Why Trump is rallying in New Mexico
At a Trump rally back in February in El Paso, Texas, the campaign saw an unexpected pattern in the attendee data — a large crowd of New Mexicans crossed the state line to be there.
- "That was our first glimpse into the idea that there might be something happening," the Trump campaign's Tim Murtaugh told Axios.
Why it matters: Since then, New Mexico has become an unlikely target for the 2020 Trump campaign. It's the state with the highest percentage of Hispanics and Latinos (about 1 in 2 residents), and it's gone with Democrats in 6 of the last 7 general elections.
Reality check: Demographers and pollsters tell Axios it's highly unlikely Trump can win New Mexico's 5 electoral votes.
- The state Latino population is overwhelmingly Democratic.
- Major New Mexico cities are booming and moving left politically, while Republican strongholds are losing their share of the population.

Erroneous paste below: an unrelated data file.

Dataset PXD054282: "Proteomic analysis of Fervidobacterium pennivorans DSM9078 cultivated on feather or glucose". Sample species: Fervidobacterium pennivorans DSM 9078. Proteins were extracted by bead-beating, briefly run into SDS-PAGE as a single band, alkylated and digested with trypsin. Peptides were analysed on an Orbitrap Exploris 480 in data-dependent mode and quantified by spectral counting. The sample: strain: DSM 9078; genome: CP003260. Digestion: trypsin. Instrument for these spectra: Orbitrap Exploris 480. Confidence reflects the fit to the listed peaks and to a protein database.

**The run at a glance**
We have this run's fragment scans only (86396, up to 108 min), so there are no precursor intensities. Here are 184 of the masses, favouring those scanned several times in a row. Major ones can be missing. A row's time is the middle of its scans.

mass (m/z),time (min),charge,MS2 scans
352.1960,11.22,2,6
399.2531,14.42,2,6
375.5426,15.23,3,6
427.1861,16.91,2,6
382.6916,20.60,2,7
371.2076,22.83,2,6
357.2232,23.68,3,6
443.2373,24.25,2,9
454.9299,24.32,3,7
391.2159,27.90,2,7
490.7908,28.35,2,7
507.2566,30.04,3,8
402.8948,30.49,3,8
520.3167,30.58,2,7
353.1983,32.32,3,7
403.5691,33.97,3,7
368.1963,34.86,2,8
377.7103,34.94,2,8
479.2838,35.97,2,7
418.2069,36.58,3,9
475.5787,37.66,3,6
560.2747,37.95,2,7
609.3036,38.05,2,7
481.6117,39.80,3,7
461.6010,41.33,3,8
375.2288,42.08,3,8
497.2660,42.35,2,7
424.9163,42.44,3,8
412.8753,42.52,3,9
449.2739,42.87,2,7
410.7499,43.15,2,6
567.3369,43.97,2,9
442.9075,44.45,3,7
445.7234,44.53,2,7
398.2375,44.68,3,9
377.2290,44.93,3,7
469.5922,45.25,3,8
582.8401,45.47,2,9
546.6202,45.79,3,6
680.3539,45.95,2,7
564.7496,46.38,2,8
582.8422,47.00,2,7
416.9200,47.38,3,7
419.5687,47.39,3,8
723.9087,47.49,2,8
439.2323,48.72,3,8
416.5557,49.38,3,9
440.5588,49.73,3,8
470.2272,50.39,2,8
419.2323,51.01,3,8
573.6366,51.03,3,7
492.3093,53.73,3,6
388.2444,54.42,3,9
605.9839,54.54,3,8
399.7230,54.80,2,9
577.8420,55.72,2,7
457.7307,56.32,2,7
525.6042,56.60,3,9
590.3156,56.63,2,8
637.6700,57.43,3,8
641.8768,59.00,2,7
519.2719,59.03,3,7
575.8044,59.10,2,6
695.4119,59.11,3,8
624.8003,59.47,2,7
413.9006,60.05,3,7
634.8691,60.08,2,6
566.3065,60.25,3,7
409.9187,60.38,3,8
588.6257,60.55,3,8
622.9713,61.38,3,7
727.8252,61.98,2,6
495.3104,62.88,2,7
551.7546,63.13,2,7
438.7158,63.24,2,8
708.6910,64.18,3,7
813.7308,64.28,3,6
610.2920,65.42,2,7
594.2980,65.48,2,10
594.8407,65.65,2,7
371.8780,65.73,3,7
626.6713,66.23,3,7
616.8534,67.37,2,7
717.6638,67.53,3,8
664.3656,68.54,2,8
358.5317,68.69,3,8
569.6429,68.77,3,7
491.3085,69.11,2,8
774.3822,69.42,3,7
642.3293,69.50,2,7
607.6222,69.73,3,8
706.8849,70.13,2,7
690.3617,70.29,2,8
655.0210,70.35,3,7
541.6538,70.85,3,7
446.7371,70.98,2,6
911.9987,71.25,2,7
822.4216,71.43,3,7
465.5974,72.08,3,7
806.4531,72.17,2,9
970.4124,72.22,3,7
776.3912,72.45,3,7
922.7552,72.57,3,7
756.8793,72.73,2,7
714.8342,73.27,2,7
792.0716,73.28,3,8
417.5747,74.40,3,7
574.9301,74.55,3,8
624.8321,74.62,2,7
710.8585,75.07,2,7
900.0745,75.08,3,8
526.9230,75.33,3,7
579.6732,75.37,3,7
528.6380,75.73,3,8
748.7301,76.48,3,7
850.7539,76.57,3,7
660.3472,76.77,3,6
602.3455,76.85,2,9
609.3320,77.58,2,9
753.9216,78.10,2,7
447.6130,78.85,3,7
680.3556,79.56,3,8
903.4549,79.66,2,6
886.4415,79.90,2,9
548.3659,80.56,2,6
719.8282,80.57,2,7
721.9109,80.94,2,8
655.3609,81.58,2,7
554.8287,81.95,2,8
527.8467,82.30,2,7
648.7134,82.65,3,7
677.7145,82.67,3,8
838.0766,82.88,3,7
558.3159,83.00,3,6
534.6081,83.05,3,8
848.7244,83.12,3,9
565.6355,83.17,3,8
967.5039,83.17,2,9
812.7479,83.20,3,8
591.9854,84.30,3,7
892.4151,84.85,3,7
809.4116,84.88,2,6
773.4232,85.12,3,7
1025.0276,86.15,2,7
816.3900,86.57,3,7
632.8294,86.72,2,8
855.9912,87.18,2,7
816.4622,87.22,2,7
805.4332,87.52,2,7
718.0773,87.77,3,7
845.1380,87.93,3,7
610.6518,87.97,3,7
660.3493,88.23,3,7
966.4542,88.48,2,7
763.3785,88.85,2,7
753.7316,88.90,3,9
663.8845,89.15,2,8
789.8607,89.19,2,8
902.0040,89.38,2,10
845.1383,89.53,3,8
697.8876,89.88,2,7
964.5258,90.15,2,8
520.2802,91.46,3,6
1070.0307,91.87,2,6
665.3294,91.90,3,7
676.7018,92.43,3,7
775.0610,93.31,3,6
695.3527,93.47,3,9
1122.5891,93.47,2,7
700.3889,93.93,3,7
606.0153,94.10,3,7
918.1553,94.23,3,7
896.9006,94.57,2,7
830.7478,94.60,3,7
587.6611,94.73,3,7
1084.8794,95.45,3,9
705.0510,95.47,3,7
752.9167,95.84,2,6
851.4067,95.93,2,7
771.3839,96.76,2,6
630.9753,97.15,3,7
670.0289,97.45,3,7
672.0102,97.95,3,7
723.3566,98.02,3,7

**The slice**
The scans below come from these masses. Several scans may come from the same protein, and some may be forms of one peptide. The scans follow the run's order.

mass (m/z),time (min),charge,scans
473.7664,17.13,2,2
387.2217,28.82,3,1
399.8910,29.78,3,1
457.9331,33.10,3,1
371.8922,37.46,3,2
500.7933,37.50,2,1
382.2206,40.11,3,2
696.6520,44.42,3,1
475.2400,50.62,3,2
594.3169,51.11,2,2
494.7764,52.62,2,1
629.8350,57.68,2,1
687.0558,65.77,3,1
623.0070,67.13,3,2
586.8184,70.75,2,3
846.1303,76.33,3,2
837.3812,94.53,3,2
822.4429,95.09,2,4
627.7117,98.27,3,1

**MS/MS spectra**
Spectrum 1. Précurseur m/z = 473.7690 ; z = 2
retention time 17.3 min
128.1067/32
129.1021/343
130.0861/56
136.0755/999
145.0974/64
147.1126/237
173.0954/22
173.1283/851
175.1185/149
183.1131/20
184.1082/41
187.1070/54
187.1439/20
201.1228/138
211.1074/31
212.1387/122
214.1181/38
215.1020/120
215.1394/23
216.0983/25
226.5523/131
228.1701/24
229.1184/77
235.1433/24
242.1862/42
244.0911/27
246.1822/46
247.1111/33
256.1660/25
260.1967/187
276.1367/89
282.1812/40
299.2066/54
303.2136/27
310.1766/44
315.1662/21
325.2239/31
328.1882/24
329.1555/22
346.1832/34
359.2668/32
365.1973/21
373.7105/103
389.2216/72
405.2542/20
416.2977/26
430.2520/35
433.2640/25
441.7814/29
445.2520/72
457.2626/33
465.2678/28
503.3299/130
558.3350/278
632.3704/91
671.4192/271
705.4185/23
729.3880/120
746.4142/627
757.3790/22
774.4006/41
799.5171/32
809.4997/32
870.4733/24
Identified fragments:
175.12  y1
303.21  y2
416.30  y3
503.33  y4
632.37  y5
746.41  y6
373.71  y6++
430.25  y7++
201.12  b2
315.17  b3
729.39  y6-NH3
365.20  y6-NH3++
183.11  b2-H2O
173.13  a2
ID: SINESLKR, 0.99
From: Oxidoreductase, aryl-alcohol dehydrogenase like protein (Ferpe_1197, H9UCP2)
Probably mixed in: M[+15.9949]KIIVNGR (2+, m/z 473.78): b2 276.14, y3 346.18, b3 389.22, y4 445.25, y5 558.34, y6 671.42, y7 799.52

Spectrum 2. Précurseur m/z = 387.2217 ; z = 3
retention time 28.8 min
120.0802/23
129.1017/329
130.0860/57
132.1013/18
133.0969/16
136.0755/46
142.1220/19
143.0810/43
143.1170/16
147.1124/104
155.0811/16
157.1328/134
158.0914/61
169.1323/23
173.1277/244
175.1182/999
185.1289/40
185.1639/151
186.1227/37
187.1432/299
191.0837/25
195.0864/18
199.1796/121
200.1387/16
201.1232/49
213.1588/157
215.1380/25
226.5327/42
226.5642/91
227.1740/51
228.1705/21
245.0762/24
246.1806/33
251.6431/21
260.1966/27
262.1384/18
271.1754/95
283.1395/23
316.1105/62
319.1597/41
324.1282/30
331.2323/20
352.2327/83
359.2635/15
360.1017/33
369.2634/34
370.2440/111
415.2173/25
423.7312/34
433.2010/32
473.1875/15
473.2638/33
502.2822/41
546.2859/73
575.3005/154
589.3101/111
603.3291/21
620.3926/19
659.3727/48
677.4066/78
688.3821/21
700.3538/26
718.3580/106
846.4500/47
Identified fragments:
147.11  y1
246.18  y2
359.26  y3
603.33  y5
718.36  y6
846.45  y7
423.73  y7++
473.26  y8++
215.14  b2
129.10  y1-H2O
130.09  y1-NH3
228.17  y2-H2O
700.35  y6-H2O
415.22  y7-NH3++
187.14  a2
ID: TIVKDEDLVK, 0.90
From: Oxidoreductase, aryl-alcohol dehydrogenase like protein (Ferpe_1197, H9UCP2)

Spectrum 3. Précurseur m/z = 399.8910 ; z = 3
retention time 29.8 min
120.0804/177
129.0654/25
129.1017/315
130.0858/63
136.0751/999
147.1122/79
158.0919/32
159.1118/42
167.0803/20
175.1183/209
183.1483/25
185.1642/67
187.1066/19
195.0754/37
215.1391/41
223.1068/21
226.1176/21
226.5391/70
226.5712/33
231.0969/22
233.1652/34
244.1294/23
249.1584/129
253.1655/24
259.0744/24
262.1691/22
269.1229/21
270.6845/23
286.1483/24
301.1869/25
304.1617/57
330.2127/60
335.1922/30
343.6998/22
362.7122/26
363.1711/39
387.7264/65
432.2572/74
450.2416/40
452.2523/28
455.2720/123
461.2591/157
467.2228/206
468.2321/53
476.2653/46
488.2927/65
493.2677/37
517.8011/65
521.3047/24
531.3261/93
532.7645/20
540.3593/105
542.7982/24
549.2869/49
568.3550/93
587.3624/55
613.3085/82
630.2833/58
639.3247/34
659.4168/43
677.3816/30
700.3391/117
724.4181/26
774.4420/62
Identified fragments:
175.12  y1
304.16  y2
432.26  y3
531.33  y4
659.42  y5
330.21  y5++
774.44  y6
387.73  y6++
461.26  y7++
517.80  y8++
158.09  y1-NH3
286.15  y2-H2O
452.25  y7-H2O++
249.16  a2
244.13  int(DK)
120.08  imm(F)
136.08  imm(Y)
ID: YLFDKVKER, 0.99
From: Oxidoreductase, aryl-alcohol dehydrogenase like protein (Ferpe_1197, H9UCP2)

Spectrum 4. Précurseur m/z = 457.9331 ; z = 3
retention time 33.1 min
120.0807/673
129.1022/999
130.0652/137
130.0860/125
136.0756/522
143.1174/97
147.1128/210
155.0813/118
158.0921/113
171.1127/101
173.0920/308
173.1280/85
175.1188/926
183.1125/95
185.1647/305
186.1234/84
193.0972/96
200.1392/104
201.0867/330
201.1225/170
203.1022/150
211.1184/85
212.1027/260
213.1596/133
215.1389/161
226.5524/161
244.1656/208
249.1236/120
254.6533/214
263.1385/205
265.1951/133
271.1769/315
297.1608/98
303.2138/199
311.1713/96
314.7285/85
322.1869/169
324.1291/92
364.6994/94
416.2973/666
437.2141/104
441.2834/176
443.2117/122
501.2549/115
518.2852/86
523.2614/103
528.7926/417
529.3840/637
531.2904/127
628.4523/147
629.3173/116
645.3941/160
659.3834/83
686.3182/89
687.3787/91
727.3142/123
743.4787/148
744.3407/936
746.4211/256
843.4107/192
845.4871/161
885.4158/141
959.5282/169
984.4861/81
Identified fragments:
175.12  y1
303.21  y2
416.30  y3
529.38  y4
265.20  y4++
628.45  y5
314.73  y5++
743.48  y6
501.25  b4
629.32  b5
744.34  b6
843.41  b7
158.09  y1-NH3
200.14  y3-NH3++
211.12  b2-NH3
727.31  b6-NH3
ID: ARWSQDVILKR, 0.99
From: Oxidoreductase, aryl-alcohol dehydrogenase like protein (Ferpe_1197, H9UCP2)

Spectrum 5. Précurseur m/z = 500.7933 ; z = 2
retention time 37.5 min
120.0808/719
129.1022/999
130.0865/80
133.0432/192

- Trump lost New Mexico in 2016, and his net approval rating has plummeted from +17 when he first took office to -13 as of July. The blue wave hit New Mexico hard in 2018.
- America First — a prominent pro-Trump group — told Axios it doesn't have plans at this point to poll in New Mexico.
But it's an inexpensive bet to take for the RNC, given its relatively small population and centralized media, said Brian Sanderoff, president of Research & Polling Inc.
- The state economy was one of the last to recover from the recession, but has been doing well for the past year and a half, Sanderoff said.
- The state was untapped in 2016, RNC spokesperson Rick Gorka told Axios.
- New Mexico Democrats tend to have more conservative views than other Democrats on religious freedom, LGBTQ+ rights and abortion, and there are signs of rising Latino support for Trump, Gorka and Murtaugh said. The Democrat-led state Senate voted to keep a law that criminalizes abortion.
- The percentage of immigrants is lower than other border states such as California, Texas and Arizona, according to Census data.
- Trump's immigration policy and rhetoric may resonate in eastern New Mexico, aka "Little Texas," said Gabriel Sanchez of the University of New Mexico.